Or look with ruffian passion in her face: 
       Good Angela, believe me by these tears; 
       Or I will, even in a moment's space, 
       Awake, with horrid shout, my foemen's ears, 
And beard them, though they be more fang'd than wolves and bears." 

       "Ah! why wilt thou affright a feeble soul? 
       A poor, weak, palsy-stricken, churchyard thing, 
       Whose passing-bell may ere the midnight toll; 
       Whose prayers for thee, each morn and evening, 
       Were never miss'd."—Thus plaining, doth she bring 
       A gentler speech from burning Porphyro; 
       So woful, and of such deep sorrowing, 
       That Angela gives promise she will do 
Whatever he shall wish, betide her weal or woe. 

       Which was, to lead him, in close secrecy, 
       Even to Madeline's chamber, and there hide 
       Him in a closet, of such privacy 
       That he might see her beauty unespy'd, 
       And win perhaps that night a peerless bride, 
       While legion'd faeries pac'd the coverlet, 
       And pale enchantment held her sleepy-ey'd. 
       Never on such a night have lovers met, 
Since Merlin paid his Demon all the monstrous debt. 

       "It shall be as thou wishest," said the Dame: 
       "All cates and dainties shall be stored there 
       Quickly on this feast-night: by the tambour frame 
       Her own lute thou wilt see: no time to spare, 
       For I am slow and feeble, and scarce dare 
       On such a catering trust my dizzy head. 
       Wait here, my child, with patience; kneel in prayer 
       The while: Ah! thou must needs the lady wed, 
Or may I never leave my grave among the dead." 

       So saying, she hobbled off with busy fear. 
       The lover's endless minutes slowly pass'd; 
       The dame return'd, and whisper'd in his ear 
       To follow her; with aged eyes aghast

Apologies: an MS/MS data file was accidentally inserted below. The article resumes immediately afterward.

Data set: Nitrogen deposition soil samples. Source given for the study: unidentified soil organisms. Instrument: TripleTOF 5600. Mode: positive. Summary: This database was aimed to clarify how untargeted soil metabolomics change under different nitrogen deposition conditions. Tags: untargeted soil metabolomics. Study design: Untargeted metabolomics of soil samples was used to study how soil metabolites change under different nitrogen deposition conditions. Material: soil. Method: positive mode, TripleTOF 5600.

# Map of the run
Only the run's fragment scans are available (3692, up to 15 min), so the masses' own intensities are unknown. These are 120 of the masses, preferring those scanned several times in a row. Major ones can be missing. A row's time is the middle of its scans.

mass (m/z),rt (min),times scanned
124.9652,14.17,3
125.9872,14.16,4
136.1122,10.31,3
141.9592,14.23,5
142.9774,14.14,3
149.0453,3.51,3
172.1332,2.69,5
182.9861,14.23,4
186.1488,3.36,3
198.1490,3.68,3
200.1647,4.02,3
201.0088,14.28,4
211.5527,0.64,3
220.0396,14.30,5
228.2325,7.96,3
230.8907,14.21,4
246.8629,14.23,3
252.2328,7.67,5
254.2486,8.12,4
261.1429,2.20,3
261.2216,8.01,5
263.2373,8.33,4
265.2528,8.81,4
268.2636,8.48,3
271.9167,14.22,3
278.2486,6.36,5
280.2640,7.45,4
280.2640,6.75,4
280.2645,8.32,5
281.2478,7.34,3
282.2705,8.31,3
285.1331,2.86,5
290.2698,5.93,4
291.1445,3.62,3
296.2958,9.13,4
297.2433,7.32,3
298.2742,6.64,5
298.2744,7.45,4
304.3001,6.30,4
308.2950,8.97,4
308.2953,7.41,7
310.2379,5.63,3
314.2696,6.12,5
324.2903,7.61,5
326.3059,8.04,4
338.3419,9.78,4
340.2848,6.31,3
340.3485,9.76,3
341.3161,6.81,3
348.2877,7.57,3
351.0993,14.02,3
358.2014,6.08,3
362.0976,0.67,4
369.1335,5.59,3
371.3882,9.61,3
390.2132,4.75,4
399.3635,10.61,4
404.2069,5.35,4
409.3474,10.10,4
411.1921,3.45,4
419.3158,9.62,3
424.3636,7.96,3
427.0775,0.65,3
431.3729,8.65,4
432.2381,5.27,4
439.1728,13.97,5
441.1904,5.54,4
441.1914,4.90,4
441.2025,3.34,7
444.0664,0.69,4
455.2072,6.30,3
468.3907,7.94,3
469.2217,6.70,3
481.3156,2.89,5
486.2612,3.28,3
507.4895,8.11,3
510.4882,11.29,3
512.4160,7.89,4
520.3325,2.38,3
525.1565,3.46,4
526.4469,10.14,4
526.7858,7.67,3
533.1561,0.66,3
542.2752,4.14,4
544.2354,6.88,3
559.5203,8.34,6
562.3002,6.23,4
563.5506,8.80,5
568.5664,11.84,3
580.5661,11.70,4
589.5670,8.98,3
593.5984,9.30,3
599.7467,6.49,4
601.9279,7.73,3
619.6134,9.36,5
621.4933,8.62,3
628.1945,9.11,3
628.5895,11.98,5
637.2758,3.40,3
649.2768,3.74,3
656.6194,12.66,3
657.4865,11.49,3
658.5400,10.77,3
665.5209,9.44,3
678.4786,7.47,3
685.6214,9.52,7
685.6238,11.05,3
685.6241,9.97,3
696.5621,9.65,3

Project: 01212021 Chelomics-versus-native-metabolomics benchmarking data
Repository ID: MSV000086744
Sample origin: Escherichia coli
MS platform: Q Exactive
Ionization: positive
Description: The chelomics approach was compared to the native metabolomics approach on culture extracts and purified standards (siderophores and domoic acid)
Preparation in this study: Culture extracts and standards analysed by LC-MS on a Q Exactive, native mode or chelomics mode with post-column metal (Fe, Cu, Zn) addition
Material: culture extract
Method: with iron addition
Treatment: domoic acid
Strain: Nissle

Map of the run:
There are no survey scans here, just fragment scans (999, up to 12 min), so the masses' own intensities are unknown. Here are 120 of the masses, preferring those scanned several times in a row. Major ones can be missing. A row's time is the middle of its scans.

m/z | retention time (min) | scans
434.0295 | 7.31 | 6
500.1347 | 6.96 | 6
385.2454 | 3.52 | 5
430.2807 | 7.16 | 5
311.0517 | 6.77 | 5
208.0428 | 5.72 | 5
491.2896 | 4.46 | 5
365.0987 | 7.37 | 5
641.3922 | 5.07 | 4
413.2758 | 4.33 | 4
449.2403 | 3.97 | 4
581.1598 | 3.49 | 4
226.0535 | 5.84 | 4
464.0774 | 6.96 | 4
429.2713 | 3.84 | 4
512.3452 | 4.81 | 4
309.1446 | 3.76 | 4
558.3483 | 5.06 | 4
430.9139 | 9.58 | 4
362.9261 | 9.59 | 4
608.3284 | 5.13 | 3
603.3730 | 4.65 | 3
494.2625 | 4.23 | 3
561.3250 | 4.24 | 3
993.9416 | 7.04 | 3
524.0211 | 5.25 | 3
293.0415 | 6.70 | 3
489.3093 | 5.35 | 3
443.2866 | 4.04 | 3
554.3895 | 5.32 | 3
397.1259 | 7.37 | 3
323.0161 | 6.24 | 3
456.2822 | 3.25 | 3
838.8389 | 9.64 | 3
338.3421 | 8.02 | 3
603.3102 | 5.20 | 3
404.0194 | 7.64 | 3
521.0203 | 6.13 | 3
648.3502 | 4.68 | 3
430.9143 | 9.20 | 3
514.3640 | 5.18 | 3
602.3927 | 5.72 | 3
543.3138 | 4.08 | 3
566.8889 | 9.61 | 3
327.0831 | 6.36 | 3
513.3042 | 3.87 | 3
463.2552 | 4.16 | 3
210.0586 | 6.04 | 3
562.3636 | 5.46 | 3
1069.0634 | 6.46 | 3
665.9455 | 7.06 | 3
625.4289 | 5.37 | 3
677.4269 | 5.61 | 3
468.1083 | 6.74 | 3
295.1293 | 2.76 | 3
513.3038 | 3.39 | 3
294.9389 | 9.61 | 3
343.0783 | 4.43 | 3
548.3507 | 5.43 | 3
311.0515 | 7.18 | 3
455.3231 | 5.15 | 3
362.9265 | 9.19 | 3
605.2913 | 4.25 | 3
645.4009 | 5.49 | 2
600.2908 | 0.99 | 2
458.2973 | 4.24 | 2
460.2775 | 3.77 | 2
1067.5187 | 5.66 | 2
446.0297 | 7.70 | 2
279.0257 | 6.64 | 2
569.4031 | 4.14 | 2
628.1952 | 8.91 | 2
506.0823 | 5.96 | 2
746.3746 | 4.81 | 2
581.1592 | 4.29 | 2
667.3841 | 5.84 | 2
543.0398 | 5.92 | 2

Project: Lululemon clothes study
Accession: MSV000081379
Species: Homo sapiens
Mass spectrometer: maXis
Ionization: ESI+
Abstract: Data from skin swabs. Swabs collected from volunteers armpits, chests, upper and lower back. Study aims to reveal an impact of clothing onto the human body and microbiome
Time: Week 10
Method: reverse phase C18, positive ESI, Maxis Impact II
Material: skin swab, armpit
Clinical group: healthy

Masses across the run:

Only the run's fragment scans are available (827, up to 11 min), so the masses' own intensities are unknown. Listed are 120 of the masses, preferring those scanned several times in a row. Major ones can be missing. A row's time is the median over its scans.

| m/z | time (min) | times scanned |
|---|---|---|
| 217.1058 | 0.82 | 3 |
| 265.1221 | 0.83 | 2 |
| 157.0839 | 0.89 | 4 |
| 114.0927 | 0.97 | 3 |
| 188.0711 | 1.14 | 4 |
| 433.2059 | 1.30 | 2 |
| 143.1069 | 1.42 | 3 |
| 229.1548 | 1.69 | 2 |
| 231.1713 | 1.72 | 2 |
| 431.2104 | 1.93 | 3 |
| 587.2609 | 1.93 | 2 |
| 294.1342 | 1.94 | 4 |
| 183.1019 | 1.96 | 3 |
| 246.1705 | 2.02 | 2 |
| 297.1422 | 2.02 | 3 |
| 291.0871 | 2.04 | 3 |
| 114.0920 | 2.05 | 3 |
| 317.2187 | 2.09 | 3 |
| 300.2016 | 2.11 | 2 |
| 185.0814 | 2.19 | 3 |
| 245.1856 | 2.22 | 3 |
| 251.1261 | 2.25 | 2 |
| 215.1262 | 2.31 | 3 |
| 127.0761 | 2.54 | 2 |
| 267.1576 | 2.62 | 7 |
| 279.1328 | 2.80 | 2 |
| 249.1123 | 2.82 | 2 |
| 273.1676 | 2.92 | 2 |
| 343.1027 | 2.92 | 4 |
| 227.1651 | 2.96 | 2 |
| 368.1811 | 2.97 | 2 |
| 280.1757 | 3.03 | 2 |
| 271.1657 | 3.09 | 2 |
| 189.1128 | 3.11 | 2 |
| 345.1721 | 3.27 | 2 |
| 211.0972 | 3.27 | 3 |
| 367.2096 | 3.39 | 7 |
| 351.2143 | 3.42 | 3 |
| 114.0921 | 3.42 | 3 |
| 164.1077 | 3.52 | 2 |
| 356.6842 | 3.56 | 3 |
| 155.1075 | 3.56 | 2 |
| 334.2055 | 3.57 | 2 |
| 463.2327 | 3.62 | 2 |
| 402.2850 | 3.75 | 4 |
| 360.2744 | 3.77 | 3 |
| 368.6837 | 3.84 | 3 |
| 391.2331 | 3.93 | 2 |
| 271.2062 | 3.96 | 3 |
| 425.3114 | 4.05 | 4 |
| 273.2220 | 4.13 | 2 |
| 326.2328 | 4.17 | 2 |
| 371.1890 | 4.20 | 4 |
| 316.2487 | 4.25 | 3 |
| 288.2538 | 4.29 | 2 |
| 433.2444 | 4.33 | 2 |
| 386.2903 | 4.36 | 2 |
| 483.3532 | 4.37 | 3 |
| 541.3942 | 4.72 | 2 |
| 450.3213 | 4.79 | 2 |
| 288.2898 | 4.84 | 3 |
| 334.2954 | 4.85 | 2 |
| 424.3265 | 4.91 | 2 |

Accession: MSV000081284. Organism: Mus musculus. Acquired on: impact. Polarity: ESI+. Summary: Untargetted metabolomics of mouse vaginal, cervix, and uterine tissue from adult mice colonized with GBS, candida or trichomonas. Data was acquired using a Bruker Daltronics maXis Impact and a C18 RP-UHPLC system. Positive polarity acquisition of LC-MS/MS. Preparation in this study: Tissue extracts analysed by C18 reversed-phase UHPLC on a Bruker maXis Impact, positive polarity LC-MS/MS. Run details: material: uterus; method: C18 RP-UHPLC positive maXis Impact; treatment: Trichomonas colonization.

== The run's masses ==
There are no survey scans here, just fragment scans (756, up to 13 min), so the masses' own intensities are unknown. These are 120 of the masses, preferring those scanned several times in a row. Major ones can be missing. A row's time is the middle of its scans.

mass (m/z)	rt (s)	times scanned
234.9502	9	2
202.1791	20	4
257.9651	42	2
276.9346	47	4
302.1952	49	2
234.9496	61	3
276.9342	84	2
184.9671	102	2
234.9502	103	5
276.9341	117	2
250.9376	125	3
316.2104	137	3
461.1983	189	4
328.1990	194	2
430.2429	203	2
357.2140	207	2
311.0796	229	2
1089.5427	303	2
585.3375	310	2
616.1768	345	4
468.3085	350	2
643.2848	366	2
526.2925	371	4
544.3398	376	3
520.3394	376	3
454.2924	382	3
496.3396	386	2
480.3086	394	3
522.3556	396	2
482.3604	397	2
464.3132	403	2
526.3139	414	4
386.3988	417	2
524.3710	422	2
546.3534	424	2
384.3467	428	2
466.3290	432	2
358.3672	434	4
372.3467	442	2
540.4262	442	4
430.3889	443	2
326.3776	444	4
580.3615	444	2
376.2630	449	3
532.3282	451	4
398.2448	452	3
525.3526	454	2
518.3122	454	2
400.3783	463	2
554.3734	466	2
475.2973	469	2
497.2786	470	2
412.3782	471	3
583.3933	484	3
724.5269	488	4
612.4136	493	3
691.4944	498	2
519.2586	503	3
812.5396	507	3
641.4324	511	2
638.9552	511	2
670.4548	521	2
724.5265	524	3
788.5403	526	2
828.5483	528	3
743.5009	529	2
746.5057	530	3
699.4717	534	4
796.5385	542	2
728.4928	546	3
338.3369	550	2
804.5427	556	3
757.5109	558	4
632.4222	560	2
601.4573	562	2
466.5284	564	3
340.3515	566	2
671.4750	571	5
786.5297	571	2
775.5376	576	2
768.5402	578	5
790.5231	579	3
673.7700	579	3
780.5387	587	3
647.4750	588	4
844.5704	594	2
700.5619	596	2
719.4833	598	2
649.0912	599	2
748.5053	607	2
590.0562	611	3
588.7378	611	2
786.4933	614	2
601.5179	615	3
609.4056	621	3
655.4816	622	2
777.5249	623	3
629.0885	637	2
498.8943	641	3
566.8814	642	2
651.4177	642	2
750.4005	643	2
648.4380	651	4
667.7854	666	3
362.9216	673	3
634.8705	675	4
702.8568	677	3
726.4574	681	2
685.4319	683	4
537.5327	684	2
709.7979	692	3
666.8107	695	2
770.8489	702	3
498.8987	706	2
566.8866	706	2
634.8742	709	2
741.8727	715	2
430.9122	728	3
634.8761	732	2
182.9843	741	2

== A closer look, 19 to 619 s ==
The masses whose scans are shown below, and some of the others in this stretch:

From fright of dim espial. Safe at last, 
       Through many a dusky gallery, they gain 
       The maiden's chamber, silken, hush'd, and chaste; 
       Where Porphyro took covert, pleas'd amain. 
His poor guide hurried back with agues in her brain. 

       Her falt'ring hand upon the balustrade, 
       Old Angela was feeling for the stair, 
       When Madeline, St. Agnes' charmed maid, 
       Rose, like a mission'd spirit, unaware: 
       With silver taper's light, and pious care, 
       She turn'd, and down the aged gossip led 
       To a safe level matting. Now prepare, 
       Young Porphyro, for gazing on that bed; 
She comes, she comes again, like ring-dove fray'd and fled. 

       Out went the taper as she hurried in; 
       Its little smoke, in pallid moonshine, died: 
       She clos'd the door, she panted, all akin 
       To spirits of the air, and visions wide: 
       No uttered syllable, or, woe betide! 
       But to her heart, her heart was voluble, 
       Paining with eloquence her balmy side; 
       As though a tongueless nightingale should swell 
Her throat in vain, and die, heart-stifled, in her dell. 

       A casement high and triple-arch'd there was,